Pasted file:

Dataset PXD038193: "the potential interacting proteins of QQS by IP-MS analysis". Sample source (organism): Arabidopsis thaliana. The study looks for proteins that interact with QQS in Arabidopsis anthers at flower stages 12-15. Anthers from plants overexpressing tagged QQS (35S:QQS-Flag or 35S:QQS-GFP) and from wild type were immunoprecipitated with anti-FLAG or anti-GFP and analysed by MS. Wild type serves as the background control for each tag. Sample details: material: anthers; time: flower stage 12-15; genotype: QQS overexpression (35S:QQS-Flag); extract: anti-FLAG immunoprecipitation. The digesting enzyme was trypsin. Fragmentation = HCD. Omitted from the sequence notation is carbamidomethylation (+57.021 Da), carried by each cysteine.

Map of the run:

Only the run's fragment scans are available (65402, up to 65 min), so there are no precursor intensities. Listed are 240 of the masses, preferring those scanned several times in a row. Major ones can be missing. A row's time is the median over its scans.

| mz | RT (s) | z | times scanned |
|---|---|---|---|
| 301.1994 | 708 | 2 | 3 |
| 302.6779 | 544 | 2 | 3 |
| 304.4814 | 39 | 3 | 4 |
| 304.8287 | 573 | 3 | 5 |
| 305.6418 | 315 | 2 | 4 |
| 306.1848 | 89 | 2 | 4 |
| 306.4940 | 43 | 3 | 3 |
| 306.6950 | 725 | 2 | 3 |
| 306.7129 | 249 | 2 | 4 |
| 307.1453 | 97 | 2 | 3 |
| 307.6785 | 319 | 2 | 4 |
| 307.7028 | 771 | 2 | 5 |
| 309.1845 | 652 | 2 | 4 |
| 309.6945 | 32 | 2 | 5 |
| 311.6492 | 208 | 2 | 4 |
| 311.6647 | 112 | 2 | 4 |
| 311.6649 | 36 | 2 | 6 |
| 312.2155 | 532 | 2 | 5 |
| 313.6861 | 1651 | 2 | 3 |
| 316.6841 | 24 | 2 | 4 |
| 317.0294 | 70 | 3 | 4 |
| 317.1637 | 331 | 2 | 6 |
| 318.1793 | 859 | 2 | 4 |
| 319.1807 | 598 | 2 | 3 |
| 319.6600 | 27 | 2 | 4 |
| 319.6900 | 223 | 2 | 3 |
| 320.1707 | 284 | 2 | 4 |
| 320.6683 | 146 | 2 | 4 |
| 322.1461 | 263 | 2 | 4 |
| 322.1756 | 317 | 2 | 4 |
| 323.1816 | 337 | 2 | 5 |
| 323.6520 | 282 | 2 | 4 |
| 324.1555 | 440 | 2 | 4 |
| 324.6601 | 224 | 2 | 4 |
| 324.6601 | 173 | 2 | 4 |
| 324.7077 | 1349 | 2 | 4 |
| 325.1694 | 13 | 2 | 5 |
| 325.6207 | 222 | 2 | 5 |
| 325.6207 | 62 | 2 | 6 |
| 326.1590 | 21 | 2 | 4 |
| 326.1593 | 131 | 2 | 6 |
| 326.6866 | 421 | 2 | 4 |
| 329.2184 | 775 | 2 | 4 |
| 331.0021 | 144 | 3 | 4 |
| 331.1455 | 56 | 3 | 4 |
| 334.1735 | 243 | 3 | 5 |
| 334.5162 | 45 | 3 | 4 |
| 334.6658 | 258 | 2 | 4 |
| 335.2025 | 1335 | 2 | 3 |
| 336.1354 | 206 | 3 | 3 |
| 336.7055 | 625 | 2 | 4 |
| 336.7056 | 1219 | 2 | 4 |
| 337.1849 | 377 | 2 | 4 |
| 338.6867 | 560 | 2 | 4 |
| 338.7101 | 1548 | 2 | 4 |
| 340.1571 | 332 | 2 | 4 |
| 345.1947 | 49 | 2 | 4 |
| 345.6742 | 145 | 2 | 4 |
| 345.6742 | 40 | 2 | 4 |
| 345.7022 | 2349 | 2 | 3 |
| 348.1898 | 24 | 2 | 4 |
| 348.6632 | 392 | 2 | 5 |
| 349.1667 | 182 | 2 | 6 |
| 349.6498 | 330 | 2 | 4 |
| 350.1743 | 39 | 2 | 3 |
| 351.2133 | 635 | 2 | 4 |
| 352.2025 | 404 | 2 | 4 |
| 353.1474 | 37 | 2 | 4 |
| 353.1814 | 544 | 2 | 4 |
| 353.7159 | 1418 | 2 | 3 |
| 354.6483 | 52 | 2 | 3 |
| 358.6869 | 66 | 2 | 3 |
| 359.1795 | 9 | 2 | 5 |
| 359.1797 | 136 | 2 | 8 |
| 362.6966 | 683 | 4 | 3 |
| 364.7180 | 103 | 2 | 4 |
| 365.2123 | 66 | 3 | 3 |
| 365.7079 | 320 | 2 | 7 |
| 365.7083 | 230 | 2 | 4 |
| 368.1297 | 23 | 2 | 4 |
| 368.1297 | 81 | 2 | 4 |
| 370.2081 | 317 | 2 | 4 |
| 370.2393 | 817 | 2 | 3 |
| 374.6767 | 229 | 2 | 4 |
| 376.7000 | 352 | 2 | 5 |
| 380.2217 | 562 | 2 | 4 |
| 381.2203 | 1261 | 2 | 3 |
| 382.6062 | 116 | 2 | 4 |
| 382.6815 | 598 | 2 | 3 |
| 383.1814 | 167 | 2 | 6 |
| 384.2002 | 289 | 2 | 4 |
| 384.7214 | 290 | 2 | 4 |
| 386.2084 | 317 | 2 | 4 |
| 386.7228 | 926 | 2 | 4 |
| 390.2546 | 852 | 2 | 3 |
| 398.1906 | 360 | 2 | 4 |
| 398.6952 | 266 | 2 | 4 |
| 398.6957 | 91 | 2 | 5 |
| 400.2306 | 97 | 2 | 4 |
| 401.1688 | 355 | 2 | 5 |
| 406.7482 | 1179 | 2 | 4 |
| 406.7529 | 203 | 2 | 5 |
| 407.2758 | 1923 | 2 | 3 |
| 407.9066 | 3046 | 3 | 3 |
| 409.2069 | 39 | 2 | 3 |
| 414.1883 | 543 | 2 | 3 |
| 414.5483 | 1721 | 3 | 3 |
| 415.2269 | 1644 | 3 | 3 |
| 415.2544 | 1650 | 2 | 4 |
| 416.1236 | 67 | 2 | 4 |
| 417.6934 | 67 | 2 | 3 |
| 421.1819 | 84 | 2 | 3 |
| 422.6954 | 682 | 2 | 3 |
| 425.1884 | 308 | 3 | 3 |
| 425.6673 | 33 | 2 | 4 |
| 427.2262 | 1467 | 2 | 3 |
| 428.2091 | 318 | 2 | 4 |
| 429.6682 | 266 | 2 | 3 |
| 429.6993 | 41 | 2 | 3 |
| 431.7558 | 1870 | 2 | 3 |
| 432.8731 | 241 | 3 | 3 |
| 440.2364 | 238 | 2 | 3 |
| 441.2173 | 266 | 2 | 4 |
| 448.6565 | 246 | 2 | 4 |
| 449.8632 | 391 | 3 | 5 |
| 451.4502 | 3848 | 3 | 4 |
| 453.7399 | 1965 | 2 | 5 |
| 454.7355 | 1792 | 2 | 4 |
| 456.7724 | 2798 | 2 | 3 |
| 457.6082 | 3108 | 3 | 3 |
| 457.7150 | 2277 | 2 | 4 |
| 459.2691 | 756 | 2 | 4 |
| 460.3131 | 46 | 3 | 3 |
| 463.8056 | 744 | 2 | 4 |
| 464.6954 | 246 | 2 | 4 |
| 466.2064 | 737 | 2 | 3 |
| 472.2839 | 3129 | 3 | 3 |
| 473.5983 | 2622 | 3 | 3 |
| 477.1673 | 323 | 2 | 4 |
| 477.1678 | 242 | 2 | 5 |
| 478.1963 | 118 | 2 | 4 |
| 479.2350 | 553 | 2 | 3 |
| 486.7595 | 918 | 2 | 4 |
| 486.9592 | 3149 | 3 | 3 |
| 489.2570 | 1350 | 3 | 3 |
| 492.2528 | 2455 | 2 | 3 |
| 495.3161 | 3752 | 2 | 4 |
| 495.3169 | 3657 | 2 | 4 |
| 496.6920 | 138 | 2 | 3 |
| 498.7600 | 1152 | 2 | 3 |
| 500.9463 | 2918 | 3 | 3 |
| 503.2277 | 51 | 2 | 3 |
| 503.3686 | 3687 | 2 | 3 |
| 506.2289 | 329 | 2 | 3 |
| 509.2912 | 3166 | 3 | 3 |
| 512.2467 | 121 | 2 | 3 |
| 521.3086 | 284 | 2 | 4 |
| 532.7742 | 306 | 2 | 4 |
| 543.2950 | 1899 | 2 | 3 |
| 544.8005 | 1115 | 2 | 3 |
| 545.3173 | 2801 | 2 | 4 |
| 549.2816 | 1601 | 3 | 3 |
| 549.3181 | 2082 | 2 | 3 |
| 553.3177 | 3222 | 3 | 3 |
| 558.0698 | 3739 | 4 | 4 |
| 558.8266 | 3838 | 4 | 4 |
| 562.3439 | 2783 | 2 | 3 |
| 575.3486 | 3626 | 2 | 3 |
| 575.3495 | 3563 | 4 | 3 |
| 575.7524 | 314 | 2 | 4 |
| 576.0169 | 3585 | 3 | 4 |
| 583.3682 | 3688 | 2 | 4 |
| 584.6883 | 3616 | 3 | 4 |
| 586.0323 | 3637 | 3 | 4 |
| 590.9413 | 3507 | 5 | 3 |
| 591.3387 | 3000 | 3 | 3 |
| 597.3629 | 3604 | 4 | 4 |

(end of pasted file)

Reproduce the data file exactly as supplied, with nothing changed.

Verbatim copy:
Dataset PXD038193: "the potential interacting proteins of QQS by IP-MS analysis". Sample source (organism): Arabidopsis thaliana. The study looks for proteins that interact with QQS in Arabidopsis anthers at flower stages 12-15. Anthers from plants overexpressing tagged QQS (35S:QQS-Flag or 35S:QQS-GFP) and from wild type were immunoprecipitated with anti-FLAG or anti-GFP and analysed by MS. Wild type serves as the background control for each tag. Sample details: material: anthers; time: flower stage 12-15; genotype: QQS overexpression (35S:QQS-Flag); extract: anti-FLAG immunoprecipitation. The digesting enzyme was trypsin. Fragmentation = HCD. Omitted from the sequence notation is carbamidomethylation (+57.021 Da), carried by each cysteine.

Map of the run:

Only the run's fragment scans are available (65402, up to 65 min), so there are no precursor intensities. Listed are 240 of the masses, preferring those scanned several times in a row. Major ones can be missing. A row's time is the median over its scans.

| mz | RT (s) | z | times scanned |
|---|---|---|---|
| 301.1994 | 708 | 2 | 3 |
| 302.6779 | 544 | 2 | 3 |
| 304.4814 | 39 | 3 | 4 |
| 304.8287 | 573 | 3 | 5 |
| 305.6418 | 315 | 2 | 4 |
| 306.1848 | 89 | 2 | 4 |
| 306.4940 | 43 | 3 | 3 |
| 306.6950 | 725 | 2 | 3 |
| 306.7129 | 249 | 2 | 4 |
| 307.1453 | 97 | 2 | 3 |
| 307.6785 | 319 | 2 | 4 |
| 307.7028 | 771 | 2 | 5 |
| 309.1845 | 652 | 2 | 4 |
| 309.6945 | 32 | 2 | 5 |
| 311.6492 | 208 | 2 | 4 |
| 311.6647 | 112 | 2 | 4 |
| 311.6649 | 36 | 2 | 6 |
| 312.2155 | 532 | 2 | 5 |
| 313.6861 | 1651 | 2 | 3 |
| 316.6841 | 24 | 2 | 4 |
| 317.0294 | 70 | 3 | 4 |
| 317.1637 | 331 | 2 | 6 |
| 318.1793 | 859 | 2 | 4 |
| 319.1807 | 598 | 2 | 3 |
| 319.6600 | 27 | 2 | 4 |
| 319.6900 | 223 | 2 | 3 |
| 320.1707 | 284 | 2 | 4 |
| 320.6683 | 146 | 2 | 4 |
| 322.1461 | 263 | 2 | 4 |
| 322.1756 | 317 | 2 | 4 |
| 323.1816 | 337 | 2 | 5 |
| 323.6520 | 282 | 2 | 4 |
| 324.1555 | 440 | 2 | 4 |
| 324.6601 | 224 | 2 | 4 |
| 324.6601 | 173 | 2 | 4 |
| 324.7077 | 1349 | 2 | 4 |
| 325.1694 | 13 | 2 | 5 |
| 325.6207 | 222 | 2 | 5 |
| 325.6207 | 62 | 2 | 6 |
| 326.1590 | 21 | 2 | 4 |
| 326.1593 | 131 | 2 | 6 |
| 326.6866 | 421 | 2 | 4 |
| 329.2184 | 775 | 2 | 4 |
| 331.0021 | 144 | 3 | 4 |
| 331.1455 | 56 | 3 | 4 |
| 334.1735 | 243 | 3 | 5 |
| 334.5162 | 45 | 3 | 4 |
| 334.6658 | 258 | 2 | 4 |
| 335.2025 | 1335 | 2 | 3 |
| 336.1354 | 206 | 3 | 3 |
| 336.7055 | 625 | 2 | 4 |
| 336.7056 | 1219 | 2 | 4 |
| 337.1849 | 377 | 2 | 4 |
| 338.6867 | 560 | 2 | 4 |
| 338.7101 | 1548 | 2 | 4 |
| 340.1571 | 332 | 2 | 4 |
| 345.1947 | 49 | 2 | 4 |
| 345.6742 | 145 | 2 | 4 |
| 345.6742 | 40 | 2 | 4 |
| 345.7022 | 2349 | 2 | 3 |
| 348.1898 | 24 | 2 | 4 |
| 348.6632 | 392 | 2 | 5 |
| 349.1667 | 182 | 2 | 6 |
| 349.6498 | 330 | 2 | 4 |
| 350.1743 | 39 | 2 | 3 |
| 351.2133 | 635 | 2 | 4 |
| 352.2025 | 404 | 2 | 4 |
| 353.1474 | 37 | 2 | 4 |
| 353.1814 | 544 | 2 | 4 |
| 353.7159 | 1418 | 2 | 3 |
| 354.6483 | 52 | 2 | 3 |
| 358.6869 | 66 | 2 | 3 |
| 359.1795 | 9 | 2 | 5 |
| 359.1797 | 136 | 2 | 8 |
| 362.6966 | 683 | 4 | 3 |
| 364.7180 | 103 | 2 | 4 |
| 365.2123 | 66 | 3 | 3 |
| 365.7079 | 320 | 2 | 7 |
| 365.7083 | 230 | 2 | 4 |
| 368.1297 | 23 | 2 | 4 |
| 368.1297 | 81 | 2 | 4 |
| 370.2081 | 317 | 2 | 4 |
| 370.2393 | 817 | 2 | 3 |
| 374.6767 | 229 | 2 | 4 |
| 376.7000 | 352 | 2 | 5 |
| 380.2217 | 562 | 2 | 4 |
| 381.2203 | 1261 | 2 | 3 |
| 382.6062 | 116 | 2 | 4 |
| 382.6815 | 598 | 2 | 3 |
| 383.1814 | 167 | 2 | 6 |
| 384.2002 | 289 | 2 | 4 |
| 384.7214 | 290 | 2 | 4 |
| 386.2084 | 317 | 2 | 4 |
| 386.7228 | 926 | 2 | 4 |
| 390.2546 | 852 | 2 | 3 |
| 398.1906 | 360 | 2 | 4 |
| 398.6952 | 266 | 2 | 4 |
| 398.6957 | 91 | 2 | 5 |
| 400.2306 | 97 | 2 | 4 |
| 401.1688 | 355 | 2 | 5 |
| 406.7482 | 1179 | 2 | 4 |
| 406.7529 | 203 | 2 | 5 |
| 407.2758 | 1923 | 2 | 3 |
| 407.9066 | 3046 | 3 | 3 |
| 409.2069 | 39 | 2 | 3 |
| 414.1883 | 543 | 2 | 3 |
| 414.5483 | 1721 | 3 | 3 |
| 415.2269 | 1644 | 3 | 3 |
| 415.2544 | 1650 | 2 | 4 |
| 416.1236 | 67 | 2 | 4 |
| 417.6934 | 67 | 2 | 3 |
| 421.1819 | 84 | 2 | 3 |
| 422.6954 | 682 | 2 | 3 |
| 425.1884 | 308 | 3 | 3 |
| 425.6673 | 33 | 2 | 4 |
| 427.2262 | 1467 | 2 | 3 |
| 428.2091 | 318 | 2 | 4 |
| 429.6682 | 266 | 2 | 3 |
| 429.6993 | 41 | 2 | 3 |
| 431.7558 | 1870 | 2 | 3 |
| 432.8731 | 241 | 3 | 3 |
| 440.2364 | 238 | 2 | 3 |
| 441.2173 | 266 | 2 | 4 |
| 448.6565 | 246 | 2 | 4 |
| 449.8632 | 391 | 3 | 5 |
| 451.4502 | 3848 | 3 | 4 |
| 453.7399 | 1965 | 2 | 5 |
| 454.7355 | 1792 | 2 | 4 |
| 456.7724 | 2798 | 2 | 3 |
| 457.6082 | 3108 | 3 | 3 |
| 457.7150 | 2277 | 2 | 4 |
| 459.2691 | 756 | 2 | 4 |
| 460.3131 | 46 | 3 | 3 |
| 463.8056 | 744 | 2 | 4 |
| 464.6954 | 246 | 2 | 4 |
| 466.2064 | 737 | 2 | 3 |
| 472.2839 | 3129 | 3 | 3 |
| 473.5983 | 2622 | 3 | 3 |
| 477.1673 | 323 | 2 | 4 |
| 477.1678 | 242 | 2 | 5 |
| 478.1963 | 118 | 2 | 4 |
| 479.2350 | 553 | 2 | 3 |
| 486.7595 | 918 | 2 | 4 |
| 486.9592 | 3149 | 3 | 3 |
| 489.2570 | 1350 | 3 | 3 |
| 492.2528 | 2455 | 2 | 3 |
| 495.3161 | 3752 | 2 | 4 |
| 495.3169 | 3657 | 2 | 4 |
| 496.6920 | 138 | 2 | 3 |
| 498.7600 | 1152 | 2 | 3 |
| 500.9463 | 2918 | 3 | 3 |
| 503.2277 | 51 | 2 | 3 |
| 503.3686 | 3687 | 2 | 3 |
| 506.2289 | 329 | 2 | 3 |
| 509.2912 | 3166 | 3 | 3 |
| 512.2467 | 121 | 2 | 3 |
| 521.3086 | 284 | 2 | 4 |
| 532.7742 | 306 | 2 | 4 |
| 543.2950 | 1899 | 2 | 3 |
| 544.8005 | 1115 | 2 | 3 |
| 545.3173 | 2801 | 2 | 4 |
| 549.2816 | 1601 | 3 | 3 |
| 549.3181 | 2082 | 2 | 3 |
| 553.3177 | 3222 | 3 | 3 |
| 558.0698 | 3739 | 4 | 4 |
| 558.8266 | 3838 | 4 | 4 |
| 562.3439 | 2783 | 2 | 3 |
| 575.3486 | 3626 | 2 | 3 |
| 575.3495 | 3563 | 4 | 3 |
| 575.7524 | 314 | 2 | 4 |
| 576.0169 | 3585 | 3 | 4 |
| 583.3682 | 3688 | 2 | 4 |
| 584.6883 | 3616 | 3 | 4 |
| 586.0323 | 3637 | 3 | 4 |
| 590.9413 | 3507 | 5 | 3 |
| 591.3387 | 3000 | 3 | 3 |
| 597.3629 | 3604 | 4 | 4 |